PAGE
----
The truth is that democracy comes in many forms. Democracy as we know it is called ‘representative’ (or ‘parliamentary’) democracy, meaning that individuals are elected to represent the wider public. It’s worth noting that this form of democracy was only popularised after the French and American Revolutions: the most famous pre-modern democracy, the city of Athens, would elect people (only male citizens, admittedly) by pulling lots. Ideally, representative democracy allows for people from all backgrounds to be elected to represent their communities; however in practice these systems often discriminate against and exclude communities of colour and women amongst others (see, for example, the House of Lords).


We believe that a participatory democracy would better reflect both intersectional and majority interests alike – in contrast to today’s shockingly out-of-touch system. Town halls are a well-known form of participatory democracy that already exists; other effective examples include protests and strikes, and the Swiss Cantons. However we might end up doing it – sortition or referenda, anarchism or blockchain – it’s clear that we need to reassess how we think about democracy.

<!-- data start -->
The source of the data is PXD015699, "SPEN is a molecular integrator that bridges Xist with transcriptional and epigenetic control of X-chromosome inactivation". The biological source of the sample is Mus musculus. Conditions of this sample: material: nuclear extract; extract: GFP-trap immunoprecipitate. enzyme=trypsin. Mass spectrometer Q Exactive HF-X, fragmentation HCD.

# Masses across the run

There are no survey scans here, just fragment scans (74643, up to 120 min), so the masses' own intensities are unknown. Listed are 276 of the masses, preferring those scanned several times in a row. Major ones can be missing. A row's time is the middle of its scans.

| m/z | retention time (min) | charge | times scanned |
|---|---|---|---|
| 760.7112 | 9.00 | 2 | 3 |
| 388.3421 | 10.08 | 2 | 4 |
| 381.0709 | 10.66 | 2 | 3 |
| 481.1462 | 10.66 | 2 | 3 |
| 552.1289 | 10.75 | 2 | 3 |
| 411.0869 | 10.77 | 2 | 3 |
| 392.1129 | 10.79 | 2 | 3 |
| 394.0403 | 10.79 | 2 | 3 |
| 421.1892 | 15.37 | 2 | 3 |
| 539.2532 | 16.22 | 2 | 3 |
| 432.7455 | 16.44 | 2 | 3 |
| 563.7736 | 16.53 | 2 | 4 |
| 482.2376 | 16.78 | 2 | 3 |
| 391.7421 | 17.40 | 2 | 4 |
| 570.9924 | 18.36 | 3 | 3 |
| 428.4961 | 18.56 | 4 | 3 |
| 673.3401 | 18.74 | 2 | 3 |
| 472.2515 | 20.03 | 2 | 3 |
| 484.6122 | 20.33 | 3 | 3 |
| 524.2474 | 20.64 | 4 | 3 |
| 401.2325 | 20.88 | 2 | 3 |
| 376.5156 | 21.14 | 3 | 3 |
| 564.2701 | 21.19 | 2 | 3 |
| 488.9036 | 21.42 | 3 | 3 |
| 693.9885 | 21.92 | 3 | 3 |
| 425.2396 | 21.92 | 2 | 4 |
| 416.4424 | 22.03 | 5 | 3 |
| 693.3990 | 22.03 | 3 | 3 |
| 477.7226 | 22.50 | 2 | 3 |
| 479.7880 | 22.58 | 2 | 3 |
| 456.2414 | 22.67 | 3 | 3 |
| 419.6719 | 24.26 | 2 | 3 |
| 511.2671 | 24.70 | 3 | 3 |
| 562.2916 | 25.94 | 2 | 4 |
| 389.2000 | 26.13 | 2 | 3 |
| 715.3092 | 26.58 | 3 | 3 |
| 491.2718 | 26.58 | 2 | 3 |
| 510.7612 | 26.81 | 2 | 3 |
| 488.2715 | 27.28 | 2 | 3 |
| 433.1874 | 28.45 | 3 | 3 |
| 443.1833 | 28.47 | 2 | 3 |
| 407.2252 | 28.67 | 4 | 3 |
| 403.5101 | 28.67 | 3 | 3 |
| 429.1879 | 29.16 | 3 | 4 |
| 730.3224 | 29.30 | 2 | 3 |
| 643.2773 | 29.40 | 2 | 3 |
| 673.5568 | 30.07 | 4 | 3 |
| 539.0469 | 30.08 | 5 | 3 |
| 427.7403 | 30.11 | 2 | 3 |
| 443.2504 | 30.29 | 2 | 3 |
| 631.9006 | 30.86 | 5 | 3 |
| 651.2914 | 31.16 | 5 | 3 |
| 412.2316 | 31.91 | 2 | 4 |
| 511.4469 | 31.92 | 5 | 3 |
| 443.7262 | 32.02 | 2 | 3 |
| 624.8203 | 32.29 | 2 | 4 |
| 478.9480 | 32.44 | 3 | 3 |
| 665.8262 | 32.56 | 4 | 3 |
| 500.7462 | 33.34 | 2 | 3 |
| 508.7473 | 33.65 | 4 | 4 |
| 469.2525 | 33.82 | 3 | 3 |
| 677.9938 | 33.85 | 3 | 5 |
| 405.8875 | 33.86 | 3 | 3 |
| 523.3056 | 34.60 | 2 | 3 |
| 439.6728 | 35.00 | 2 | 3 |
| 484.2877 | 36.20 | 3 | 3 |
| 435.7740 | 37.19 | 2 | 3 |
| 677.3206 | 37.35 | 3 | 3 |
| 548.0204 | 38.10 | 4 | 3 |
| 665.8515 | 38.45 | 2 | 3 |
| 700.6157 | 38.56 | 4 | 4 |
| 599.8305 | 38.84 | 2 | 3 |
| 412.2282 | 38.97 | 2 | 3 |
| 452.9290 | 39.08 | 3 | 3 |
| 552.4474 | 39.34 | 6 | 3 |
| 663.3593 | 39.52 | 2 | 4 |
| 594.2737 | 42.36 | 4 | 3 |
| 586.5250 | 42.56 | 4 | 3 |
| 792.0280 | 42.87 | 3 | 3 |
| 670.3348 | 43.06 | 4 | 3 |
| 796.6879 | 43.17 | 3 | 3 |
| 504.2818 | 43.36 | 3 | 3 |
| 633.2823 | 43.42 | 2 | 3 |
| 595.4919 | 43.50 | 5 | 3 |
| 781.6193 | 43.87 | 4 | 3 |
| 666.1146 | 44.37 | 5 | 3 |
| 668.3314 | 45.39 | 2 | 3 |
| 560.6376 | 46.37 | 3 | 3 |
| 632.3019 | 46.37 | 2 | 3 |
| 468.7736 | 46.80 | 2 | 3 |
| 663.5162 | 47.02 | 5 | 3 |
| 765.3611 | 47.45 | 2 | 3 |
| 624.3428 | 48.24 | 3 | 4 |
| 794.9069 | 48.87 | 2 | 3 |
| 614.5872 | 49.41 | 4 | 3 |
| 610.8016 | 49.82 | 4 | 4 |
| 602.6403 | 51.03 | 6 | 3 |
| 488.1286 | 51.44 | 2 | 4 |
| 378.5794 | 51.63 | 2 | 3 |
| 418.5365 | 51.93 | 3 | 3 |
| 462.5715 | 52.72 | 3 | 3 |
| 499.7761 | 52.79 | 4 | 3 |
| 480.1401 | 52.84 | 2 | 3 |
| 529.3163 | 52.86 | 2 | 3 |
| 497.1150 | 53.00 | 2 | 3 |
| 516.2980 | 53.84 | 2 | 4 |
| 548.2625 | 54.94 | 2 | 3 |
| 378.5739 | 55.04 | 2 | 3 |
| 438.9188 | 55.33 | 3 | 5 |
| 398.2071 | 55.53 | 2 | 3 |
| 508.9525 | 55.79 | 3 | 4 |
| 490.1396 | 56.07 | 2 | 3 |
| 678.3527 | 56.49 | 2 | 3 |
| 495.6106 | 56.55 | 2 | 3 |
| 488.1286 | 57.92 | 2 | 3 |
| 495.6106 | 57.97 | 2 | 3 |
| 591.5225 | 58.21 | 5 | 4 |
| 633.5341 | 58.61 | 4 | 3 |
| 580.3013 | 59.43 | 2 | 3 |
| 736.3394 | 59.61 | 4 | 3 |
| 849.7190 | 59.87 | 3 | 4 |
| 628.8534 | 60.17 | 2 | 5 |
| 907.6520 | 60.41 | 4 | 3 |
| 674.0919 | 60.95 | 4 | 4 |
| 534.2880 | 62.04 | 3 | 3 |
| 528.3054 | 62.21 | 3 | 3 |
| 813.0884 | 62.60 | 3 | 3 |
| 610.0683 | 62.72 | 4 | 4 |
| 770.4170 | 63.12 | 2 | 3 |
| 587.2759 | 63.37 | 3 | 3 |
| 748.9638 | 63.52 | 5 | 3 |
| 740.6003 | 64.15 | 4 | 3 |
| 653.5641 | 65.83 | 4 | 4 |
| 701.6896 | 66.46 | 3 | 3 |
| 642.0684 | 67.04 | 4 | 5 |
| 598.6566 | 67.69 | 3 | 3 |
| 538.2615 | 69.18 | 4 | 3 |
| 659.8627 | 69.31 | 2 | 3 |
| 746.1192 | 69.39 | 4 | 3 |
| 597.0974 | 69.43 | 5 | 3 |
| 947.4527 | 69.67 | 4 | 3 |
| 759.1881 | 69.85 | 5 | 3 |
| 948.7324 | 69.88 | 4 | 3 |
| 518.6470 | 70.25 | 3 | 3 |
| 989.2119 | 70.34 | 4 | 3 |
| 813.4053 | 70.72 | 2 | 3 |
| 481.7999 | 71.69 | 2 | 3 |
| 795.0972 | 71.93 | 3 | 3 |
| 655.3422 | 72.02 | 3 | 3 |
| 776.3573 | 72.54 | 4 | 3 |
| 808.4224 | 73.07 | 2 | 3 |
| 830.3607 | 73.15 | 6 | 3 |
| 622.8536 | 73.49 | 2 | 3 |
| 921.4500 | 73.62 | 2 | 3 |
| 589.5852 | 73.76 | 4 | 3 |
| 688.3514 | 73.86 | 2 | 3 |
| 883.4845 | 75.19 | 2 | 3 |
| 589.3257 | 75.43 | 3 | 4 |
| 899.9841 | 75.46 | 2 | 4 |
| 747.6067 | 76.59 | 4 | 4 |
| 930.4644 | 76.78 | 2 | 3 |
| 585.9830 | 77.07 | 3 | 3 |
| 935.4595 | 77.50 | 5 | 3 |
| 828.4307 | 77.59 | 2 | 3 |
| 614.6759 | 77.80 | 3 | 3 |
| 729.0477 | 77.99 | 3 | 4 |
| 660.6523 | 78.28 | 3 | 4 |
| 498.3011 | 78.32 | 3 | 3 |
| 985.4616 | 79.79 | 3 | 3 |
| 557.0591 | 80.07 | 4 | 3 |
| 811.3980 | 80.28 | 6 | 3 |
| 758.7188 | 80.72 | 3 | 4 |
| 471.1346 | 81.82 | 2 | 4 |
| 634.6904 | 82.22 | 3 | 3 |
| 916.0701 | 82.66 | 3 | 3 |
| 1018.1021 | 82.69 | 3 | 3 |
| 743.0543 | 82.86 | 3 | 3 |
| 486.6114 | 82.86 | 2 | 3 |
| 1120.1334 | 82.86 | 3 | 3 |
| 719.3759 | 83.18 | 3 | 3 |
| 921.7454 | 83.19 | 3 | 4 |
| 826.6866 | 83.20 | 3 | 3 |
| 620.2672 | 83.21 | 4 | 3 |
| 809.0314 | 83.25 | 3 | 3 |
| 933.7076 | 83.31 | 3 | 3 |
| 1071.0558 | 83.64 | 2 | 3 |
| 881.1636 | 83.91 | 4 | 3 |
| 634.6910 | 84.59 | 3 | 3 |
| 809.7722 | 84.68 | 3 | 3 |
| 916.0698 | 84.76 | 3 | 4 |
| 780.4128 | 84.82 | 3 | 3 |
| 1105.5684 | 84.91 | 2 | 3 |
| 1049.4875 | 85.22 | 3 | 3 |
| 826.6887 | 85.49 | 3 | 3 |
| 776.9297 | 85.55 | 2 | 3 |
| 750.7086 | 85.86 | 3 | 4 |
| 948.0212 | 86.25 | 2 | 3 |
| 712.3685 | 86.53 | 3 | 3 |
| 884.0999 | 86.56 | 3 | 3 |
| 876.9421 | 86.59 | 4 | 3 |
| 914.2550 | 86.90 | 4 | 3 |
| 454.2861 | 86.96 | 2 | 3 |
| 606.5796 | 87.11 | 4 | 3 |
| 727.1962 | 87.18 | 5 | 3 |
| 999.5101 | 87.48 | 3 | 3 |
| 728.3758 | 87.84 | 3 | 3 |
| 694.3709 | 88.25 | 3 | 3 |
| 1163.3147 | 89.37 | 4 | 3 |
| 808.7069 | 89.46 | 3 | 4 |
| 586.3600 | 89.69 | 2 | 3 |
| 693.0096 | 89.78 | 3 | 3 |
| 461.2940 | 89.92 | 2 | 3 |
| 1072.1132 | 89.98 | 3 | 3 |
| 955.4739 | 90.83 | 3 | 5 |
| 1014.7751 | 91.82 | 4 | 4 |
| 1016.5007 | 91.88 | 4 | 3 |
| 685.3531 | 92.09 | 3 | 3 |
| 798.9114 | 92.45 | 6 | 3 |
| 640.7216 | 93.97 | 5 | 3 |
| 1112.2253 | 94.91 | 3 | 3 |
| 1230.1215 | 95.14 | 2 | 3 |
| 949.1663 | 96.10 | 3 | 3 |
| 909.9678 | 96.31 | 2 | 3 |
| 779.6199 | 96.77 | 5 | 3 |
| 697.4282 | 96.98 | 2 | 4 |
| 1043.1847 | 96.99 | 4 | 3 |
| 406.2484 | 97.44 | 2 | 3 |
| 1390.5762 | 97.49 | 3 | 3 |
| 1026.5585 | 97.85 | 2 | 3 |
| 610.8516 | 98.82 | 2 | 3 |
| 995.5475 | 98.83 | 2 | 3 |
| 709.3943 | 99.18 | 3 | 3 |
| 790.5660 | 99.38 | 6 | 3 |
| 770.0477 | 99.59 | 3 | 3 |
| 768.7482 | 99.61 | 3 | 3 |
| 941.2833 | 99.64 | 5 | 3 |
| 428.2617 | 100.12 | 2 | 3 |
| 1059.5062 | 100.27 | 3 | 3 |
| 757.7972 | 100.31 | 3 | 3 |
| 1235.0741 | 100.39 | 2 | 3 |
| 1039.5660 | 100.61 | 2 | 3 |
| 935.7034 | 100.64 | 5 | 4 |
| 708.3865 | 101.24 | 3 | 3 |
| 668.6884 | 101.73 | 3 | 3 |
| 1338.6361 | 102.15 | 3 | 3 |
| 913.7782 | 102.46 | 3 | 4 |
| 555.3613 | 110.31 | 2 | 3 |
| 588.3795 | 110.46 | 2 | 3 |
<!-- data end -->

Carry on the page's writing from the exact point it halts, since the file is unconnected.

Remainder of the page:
Like many other things at the moment, this newsletter is a work in progress: we’re expecting that the format will change a bit, and we’re hoping that the distribution will – if you know anyone working in XR who should be receiving this, feel free to forward this on, and/or get them to contact

Likewise, if you have any queries or suggestions, or would like to get more involved in any of the areas mentioned, please contact the same address.


Concluding quote of the week:


“We shall never learn what ‘is called’ swimming, for example, or what it ‘calls for,’ by reading a treatise on swimming. Only the leap into the river tells us what is called swimming.”           Martin Heidegger